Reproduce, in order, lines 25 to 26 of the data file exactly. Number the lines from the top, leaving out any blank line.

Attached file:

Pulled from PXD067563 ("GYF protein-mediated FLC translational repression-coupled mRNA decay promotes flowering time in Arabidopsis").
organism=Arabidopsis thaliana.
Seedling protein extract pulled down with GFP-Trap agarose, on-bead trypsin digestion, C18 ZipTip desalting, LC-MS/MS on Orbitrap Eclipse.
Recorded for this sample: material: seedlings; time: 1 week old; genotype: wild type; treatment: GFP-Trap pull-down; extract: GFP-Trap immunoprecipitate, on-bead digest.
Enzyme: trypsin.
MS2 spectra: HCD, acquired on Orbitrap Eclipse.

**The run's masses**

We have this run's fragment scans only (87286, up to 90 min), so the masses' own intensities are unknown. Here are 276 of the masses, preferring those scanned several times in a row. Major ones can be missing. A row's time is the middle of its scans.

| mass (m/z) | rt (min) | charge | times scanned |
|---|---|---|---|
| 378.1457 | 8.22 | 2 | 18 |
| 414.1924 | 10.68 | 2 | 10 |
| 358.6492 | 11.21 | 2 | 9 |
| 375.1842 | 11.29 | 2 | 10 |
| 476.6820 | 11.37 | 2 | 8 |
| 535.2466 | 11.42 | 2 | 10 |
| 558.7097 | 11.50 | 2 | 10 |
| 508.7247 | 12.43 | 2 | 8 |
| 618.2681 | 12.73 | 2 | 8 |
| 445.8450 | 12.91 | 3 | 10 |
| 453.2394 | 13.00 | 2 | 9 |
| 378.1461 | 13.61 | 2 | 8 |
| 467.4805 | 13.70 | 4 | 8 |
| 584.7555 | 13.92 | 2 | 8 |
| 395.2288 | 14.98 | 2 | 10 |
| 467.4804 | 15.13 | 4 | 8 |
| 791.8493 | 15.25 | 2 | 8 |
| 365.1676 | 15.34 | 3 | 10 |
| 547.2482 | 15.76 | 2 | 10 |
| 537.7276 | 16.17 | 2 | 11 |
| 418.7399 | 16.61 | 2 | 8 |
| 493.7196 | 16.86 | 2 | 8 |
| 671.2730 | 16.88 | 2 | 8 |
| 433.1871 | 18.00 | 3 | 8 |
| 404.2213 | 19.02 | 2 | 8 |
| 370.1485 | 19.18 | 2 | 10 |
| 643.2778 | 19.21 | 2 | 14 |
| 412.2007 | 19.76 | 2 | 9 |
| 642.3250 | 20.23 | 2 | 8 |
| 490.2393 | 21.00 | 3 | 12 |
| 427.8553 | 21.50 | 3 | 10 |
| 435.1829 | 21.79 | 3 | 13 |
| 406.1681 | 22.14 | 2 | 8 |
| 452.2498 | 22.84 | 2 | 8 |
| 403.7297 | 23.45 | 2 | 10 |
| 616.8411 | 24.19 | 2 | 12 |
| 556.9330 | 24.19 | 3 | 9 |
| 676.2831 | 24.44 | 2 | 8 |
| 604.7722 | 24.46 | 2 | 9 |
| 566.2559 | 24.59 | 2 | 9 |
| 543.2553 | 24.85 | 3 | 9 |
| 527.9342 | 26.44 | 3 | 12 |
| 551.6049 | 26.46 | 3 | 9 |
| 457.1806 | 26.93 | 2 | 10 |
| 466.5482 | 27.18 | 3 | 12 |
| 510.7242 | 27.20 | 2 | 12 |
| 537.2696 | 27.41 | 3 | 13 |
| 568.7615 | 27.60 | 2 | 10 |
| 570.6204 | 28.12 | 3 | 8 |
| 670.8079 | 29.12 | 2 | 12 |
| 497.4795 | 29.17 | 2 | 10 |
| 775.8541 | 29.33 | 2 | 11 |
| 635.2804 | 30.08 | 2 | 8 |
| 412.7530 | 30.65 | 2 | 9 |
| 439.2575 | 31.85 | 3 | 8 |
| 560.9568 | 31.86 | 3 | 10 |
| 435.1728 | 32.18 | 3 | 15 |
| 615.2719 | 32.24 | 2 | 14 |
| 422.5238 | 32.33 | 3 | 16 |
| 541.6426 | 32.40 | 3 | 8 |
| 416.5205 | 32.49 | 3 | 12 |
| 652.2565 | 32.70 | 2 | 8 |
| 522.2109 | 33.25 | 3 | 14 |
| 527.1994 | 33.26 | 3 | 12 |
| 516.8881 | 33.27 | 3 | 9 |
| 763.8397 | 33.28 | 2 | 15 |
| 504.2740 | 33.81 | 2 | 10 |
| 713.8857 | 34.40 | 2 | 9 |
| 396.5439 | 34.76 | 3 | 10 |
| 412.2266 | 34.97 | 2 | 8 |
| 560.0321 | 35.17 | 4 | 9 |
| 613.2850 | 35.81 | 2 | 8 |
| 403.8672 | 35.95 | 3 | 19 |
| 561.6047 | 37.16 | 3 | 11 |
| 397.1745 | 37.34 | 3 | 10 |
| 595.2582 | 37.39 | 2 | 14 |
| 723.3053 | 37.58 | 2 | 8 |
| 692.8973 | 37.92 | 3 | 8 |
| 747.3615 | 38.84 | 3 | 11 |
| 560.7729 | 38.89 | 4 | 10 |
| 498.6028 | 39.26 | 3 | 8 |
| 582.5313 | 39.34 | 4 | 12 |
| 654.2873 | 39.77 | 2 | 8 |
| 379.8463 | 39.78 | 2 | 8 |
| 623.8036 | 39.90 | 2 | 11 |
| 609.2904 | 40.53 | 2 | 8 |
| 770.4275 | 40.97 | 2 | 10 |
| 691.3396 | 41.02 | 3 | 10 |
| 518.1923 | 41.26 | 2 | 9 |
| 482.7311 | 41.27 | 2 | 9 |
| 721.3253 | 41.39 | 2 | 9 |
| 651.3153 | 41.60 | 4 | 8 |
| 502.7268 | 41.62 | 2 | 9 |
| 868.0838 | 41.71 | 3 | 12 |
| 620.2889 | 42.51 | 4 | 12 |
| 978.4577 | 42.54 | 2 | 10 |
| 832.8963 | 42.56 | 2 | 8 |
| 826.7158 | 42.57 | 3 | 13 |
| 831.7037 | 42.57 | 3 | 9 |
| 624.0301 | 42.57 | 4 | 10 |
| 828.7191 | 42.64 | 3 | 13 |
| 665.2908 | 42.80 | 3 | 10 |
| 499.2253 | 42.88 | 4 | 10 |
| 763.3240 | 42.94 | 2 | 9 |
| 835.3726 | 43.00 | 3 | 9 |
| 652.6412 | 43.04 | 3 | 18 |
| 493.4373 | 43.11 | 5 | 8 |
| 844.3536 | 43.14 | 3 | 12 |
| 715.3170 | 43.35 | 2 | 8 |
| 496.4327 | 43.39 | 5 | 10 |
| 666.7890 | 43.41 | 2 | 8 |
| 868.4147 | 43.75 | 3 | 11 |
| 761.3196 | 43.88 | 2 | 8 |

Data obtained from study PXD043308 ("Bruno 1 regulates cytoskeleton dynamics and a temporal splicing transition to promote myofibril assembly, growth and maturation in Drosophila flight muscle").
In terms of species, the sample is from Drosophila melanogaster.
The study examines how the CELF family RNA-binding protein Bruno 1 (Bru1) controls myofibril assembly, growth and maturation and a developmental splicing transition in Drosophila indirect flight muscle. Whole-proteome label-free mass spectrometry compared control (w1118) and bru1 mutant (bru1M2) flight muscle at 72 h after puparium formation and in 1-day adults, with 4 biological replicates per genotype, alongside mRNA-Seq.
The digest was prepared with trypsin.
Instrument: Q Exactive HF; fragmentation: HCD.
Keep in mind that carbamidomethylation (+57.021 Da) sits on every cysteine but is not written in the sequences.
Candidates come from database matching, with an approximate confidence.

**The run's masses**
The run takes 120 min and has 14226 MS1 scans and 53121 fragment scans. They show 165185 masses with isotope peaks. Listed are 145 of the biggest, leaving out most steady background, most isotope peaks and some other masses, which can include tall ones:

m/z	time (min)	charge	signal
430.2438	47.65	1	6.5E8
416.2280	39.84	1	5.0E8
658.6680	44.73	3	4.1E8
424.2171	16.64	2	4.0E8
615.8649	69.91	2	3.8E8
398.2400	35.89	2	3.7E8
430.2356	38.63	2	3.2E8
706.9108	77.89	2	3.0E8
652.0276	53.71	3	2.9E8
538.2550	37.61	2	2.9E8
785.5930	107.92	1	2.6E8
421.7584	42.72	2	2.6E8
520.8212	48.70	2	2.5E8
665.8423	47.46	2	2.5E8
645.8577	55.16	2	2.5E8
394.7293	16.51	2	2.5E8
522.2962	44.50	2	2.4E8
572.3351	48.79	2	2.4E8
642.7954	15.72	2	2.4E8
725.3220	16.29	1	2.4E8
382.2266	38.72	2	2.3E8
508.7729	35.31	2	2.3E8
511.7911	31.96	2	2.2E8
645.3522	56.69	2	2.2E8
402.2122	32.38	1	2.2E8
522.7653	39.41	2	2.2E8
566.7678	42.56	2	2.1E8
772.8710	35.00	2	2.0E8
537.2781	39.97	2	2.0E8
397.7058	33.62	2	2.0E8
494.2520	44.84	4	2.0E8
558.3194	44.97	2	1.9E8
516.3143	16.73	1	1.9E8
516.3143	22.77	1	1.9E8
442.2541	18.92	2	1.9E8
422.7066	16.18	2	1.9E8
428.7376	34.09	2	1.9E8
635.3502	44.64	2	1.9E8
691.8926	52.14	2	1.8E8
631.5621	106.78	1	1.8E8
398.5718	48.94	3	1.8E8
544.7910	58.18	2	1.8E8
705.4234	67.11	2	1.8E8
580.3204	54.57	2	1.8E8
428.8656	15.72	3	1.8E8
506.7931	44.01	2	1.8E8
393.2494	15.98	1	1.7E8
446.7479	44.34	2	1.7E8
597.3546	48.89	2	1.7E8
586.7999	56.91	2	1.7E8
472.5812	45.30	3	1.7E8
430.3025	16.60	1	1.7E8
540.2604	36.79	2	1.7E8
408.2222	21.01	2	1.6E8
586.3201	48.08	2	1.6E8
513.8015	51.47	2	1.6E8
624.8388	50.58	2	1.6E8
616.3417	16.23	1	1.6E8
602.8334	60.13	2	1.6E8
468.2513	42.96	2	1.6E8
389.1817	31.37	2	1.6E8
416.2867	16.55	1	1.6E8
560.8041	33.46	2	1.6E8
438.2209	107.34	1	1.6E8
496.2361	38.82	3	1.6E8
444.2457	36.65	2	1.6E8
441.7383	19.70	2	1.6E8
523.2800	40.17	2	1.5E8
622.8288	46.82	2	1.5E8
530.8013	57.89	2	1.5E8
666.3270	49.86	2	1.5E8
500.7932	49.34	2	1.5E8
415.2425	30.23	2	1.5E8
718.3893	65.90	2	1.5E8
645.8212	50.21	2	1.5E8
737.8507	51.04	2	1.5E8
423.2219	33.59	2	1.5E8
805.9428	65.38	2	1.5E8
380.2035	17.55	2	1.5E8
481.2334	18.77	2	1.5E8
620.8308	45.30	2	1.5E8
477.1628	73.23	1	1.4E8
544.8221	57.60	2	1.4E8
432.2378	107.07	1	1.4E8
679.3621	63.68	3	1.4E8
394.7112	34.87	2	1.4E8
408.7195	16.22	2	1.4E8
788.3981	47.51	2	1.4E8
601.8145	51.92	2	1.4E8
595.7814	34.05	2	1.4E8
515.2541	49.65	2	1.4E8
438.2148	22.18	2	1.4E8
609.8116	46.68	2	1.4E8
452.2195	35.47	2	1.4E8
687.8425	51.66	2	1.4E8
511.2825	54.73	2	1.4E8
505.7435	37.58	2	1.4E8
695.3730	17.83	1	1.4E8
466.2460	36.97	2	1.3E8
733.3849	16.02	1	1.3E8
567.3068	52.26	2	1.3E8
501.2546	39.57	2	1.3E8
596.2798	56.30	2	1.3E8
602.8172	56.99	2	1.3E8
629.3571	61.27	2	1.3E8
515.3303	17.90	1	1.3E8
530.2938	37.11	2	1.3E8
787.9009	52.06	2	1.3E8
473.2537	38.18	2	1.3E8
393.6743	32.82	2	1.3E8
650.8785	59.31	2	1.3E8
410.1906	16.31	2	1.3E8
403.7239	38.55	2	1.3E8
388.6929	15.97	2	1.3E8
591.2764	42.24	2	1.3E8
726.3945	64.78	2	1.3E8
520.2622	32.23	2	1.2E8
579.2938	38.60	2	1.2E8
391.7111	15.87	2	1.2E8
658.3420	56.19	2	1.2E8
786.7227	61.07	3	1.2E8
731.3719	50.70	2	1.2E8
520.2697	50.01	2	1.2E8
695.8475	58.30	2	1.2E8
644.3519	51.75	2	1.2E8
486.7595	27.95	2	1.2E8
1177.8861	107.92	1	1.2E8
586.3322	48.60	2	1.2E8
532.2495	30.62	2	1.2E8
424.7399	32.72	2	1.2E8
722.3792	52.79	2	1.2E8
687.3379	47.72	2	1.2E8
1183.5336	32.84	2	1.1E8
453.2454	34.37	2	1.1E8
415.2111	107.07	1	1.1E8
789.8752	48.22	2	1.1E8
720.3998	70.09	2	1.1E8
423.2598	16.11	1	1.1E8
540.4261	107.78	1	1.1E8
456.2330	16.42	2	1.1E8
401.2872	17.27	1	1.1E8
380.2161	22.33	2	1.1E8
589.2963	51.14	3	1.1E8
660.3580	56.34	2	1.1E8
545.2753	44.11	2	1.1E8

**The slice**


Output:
| 395.2288 | 14.98 | 2 | 10 |
| 467.4804 | 15.13 | 4 | 8 |